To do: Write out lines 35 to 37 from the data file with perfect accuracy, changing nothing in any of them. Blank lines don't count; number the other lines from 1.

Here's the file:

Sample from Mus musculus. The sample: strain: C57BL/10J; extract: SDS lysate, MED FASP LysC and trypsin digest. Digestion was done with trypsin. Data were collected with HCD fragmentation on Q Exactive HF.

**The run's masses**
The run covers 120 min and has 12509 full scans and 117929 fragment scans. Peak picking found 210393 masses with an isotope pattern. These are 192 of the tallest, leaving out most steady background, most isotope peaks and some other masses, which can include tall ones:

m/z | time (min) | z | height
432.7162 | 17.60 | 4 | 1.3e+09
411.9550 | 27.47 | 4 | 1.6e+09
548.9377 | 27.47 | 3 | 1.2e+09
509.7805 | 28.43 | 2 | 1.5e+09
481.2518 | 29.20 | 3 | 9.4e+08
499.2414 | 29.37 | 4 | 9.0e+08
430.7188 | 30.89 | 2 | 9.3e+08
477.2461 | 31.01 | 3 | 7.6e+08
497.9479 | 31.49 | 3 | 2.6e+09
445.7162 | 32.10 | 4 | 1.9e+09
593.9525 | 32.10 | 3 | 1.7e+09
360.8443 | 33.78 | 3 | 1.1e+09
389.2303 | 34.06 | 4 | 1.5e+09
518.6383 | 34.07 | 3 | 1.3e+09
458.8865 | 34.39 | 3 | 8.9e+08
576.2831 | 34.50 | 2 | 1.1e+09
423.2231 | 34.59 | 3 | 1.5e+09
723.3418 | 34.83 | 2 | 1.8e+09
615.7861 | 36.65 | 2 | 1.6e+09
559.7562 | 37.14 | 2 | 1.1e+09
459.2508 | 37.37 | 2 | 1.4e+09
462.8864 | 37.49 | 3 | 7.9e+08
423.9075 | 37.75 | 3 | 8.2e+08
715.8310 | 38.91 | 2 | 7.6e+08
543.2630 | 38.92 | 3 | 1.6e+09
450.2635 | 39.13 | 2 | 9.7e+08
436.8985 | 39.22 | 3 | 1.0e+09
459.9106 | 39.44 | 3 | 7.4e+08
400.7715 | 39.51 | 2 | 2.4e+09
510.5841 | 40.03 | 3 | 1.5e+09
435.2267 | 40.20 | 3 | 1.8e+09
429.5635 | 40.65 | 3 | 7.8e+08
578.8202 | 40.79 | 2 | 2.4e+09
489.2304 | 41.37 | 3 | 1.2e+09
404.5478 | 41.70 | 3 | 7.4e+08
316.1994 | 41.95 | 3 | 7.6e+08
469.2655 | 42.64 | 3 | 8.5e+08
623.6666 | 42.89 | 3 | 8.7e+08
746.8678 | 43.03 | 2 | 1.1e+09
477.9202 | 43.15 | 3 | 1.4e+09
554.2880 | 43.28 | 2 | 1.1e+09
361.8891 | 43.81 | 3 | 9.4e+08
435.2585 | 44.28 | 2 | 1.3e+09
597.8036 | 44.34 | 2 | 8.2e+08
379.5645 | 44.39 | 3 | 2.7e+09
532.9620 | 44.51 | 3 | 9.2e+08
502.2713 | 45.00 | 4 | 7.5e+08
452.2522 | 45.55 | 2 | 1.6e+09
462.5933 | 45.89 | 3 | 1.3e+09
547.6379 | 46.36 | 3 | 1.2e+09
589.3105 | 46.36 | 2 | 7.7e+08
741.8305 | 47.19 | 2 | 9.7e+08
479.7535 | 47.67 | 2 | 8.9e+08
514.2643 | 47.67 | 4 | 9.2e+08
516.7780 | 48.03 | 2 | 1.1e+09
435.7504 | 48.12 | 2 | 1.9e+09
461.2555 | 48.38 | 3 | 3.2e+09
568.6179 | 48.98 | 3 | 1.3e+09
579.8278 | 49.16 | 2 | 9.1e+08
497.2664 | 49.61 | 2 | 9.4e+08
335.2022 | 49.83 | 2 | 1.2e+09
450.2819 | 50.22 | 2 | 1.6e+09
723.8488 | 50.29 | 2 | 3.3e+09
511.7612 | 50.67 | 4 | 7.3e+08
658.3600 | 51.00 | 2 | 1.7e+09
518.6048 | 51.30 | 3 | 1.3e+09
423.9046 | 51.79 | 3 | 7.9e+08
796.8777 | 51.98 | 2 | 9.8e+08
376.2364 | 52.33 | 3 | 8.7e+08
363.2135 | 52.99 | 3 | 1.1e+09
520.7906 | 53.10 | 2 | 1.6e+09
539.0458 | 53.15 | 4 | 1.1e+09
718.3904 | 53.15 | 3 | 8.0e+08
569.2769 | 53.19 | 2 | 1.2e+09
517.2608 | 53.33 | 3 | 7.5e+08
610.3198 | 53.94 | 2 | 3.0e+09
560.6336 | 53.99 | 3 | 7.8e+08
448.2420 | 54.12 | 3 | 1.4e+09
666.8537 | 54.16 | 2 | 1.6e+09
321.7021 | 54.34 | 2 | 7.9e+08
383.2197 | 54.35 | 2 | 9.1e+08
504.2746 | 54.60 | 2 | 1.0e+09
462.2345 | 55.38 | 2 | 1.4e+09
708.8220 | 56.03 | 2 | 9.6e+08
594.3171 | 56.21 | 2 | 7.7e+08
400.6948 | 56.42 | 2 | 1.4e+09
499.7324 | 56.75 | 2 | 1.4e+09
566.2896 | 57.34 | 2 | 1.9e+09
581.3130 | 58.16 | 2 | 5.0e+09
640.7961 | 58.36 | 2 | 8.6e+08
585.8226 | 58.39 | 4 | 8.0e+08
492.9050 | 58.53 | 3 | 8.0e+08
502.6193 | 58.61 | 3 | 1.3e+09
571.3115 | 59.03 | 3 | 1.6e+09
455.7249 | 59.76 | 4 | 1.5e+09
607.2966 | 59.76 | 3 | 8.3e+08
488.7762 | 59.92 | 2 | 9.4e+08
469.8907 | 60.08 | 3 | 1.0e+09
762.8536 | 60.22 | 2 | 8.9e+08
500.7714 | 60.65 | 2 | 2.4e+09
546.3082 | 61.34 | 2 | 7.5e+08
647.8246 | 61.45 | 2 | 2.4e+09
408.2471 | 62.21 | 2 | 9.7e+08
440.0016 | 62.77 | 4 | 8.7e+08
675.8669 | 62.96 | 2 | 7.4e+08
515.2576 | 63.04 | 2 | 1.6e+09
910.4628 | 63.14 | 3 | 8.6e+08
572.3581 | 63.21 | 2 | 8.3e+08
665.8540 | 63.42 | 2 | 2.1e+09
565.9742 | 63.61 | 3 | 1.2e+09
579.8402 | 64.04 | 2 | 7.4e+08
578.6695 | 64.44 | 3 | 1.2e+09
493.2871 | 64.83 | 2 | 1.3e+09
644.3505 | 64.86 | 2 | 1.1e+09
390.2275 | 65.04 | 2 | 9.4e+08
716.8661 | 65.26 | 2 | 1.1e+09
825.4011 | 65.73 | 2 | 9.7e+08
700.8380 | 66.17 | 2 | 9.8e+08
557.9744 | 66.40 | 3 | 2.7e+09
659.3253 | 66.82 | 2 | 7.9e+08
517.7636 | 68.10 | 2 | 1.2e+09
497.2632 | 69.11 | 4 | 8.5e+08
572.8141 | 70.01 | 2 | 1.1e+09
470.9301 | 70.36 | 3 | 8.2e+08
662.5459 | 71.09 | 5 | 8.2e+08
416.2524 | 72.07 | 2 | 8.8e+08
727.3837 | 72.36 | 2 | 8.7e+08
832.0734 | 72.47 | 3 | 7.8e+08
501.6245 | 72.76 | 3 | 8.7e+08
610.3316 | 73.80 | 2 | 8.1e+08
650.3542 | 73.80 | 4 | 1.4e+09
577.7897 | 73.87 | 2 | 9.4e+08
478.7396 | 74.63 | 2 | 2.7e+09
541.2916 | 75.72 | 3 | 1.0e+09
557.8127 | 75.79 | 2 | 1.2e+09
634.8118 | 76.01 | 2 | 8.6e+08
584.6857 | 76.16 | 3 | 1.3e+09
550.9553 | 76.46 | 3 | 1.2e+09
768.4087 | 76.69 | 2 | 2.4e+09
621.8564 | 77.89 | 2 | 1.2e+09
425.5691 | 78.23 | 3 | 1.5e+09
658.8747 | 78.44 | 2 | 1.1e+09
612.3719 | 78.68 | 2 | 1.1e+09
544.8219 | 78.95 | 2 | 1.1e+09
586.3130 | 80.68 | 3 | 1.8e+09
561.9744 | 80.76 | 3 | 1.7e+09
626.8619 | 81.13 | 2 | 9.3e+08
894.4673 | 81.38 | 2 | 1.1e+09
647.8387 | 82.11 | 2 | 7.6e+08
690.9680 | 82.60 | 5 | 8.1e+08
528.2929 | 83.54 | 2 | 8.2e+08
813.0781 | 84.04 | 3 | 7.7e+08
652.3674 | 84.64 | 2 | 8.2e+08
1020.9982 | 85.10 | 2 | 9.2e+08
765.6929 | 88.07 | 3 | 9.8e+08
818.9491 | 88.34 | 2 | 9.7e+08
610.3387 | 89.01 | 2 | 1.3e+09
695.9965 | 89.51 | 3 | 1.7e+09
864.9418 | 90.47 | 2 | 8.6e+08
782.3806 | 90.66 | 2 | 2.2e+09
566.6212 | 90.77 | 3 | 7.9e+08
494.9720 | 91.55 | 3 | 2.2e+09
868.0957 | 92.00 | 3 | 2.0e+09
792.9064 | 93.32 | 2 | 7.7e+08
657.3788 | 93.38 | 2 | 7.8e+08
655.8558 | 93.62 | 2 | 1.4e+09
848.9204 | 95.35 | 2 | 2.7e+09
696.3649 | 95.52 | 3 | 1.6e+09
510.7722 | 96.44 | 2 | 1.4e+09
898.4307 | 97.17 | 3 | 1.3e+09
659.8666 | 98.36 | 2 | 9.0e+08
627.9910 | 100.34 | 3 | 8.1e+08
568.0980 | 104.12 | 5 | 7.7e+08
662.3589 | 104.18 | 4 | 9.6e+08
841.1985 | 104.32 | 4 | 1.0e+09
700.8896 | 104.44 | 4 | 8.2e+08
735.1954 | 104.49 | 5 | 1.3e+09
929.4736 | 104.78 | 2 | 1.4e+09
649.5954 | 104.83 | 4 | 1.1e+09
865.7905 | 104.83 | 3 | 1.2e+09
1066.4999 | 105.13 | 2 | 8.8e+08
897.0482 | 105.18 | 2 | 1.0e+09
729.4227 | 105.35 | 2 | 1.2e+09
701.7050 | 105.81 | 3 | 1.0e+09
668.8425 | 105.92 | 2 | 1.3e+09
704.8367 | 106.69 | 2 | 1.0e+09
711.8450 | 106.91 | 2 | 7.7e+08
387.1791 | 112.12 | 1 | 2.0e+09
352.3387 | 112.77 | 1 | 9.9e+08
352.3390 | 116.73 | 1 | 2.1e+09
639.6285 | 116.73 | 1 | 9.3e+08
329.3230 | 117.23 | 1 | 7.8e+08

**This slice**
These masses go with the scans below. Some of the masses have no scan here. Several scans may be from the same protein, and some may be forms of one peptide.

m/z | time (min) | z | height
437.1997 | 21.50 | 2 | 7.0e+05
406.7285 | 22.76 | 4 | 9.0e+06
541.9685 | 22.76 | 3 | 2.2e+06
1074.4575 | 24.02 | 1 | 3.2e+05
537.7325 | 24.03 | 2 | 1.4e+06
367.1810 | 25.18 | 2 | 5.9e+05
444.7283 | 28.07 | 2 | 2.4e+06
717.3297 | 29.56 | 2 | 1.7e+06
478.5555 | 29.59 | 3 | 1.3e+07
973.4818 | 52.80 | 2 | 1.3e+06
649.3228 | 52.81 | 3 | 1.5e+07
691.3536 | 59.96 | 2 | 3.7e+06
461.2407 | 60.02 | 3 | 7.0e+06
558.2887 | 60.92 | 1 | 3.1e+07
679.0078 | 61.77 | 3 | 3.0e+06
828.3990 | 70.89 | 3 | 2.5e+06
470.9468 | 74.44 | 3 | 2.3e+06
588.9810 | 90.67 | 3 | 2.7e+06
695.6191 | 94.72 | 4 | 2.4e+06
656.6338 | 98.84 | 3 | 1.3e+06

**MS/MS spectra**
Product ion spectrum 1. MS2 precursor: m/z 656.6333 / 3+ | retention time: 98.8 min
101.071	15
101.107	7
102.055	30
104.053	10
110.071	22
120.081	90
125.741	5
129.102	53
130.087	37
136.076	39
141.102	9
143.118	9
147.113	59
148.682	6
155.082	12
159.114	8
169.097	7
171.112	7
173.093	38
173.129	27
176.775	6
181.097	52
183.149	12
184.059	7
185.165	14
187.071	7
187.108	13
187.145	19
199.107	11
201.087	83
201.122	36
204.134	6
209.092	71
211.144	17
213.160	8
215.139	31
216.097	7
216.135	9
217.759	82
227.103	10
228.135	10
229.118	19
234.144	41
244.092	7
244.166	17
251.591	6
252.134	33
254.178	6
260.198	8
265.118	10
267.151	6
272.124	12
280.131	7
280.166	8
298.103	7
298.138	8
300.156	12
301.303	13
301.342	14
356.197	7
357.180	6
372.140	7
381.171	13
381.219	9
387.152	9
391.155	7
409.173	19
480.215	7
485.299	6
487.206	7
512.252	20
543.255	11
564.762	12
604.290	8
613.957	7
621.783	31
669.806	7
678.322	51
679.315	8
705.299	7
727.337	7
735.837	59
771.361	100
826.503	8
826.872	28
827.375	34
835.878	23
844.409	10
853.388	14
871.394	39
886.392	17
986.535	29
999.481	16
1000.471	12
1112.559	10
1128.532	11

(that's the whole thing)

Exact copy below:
435.2267 | 40.20 | 3 | 1.8e+09
429.5635 | 40.65 | 3 | 7.8e+08
578.8202 | 40.79 | 2 | 2.4e+09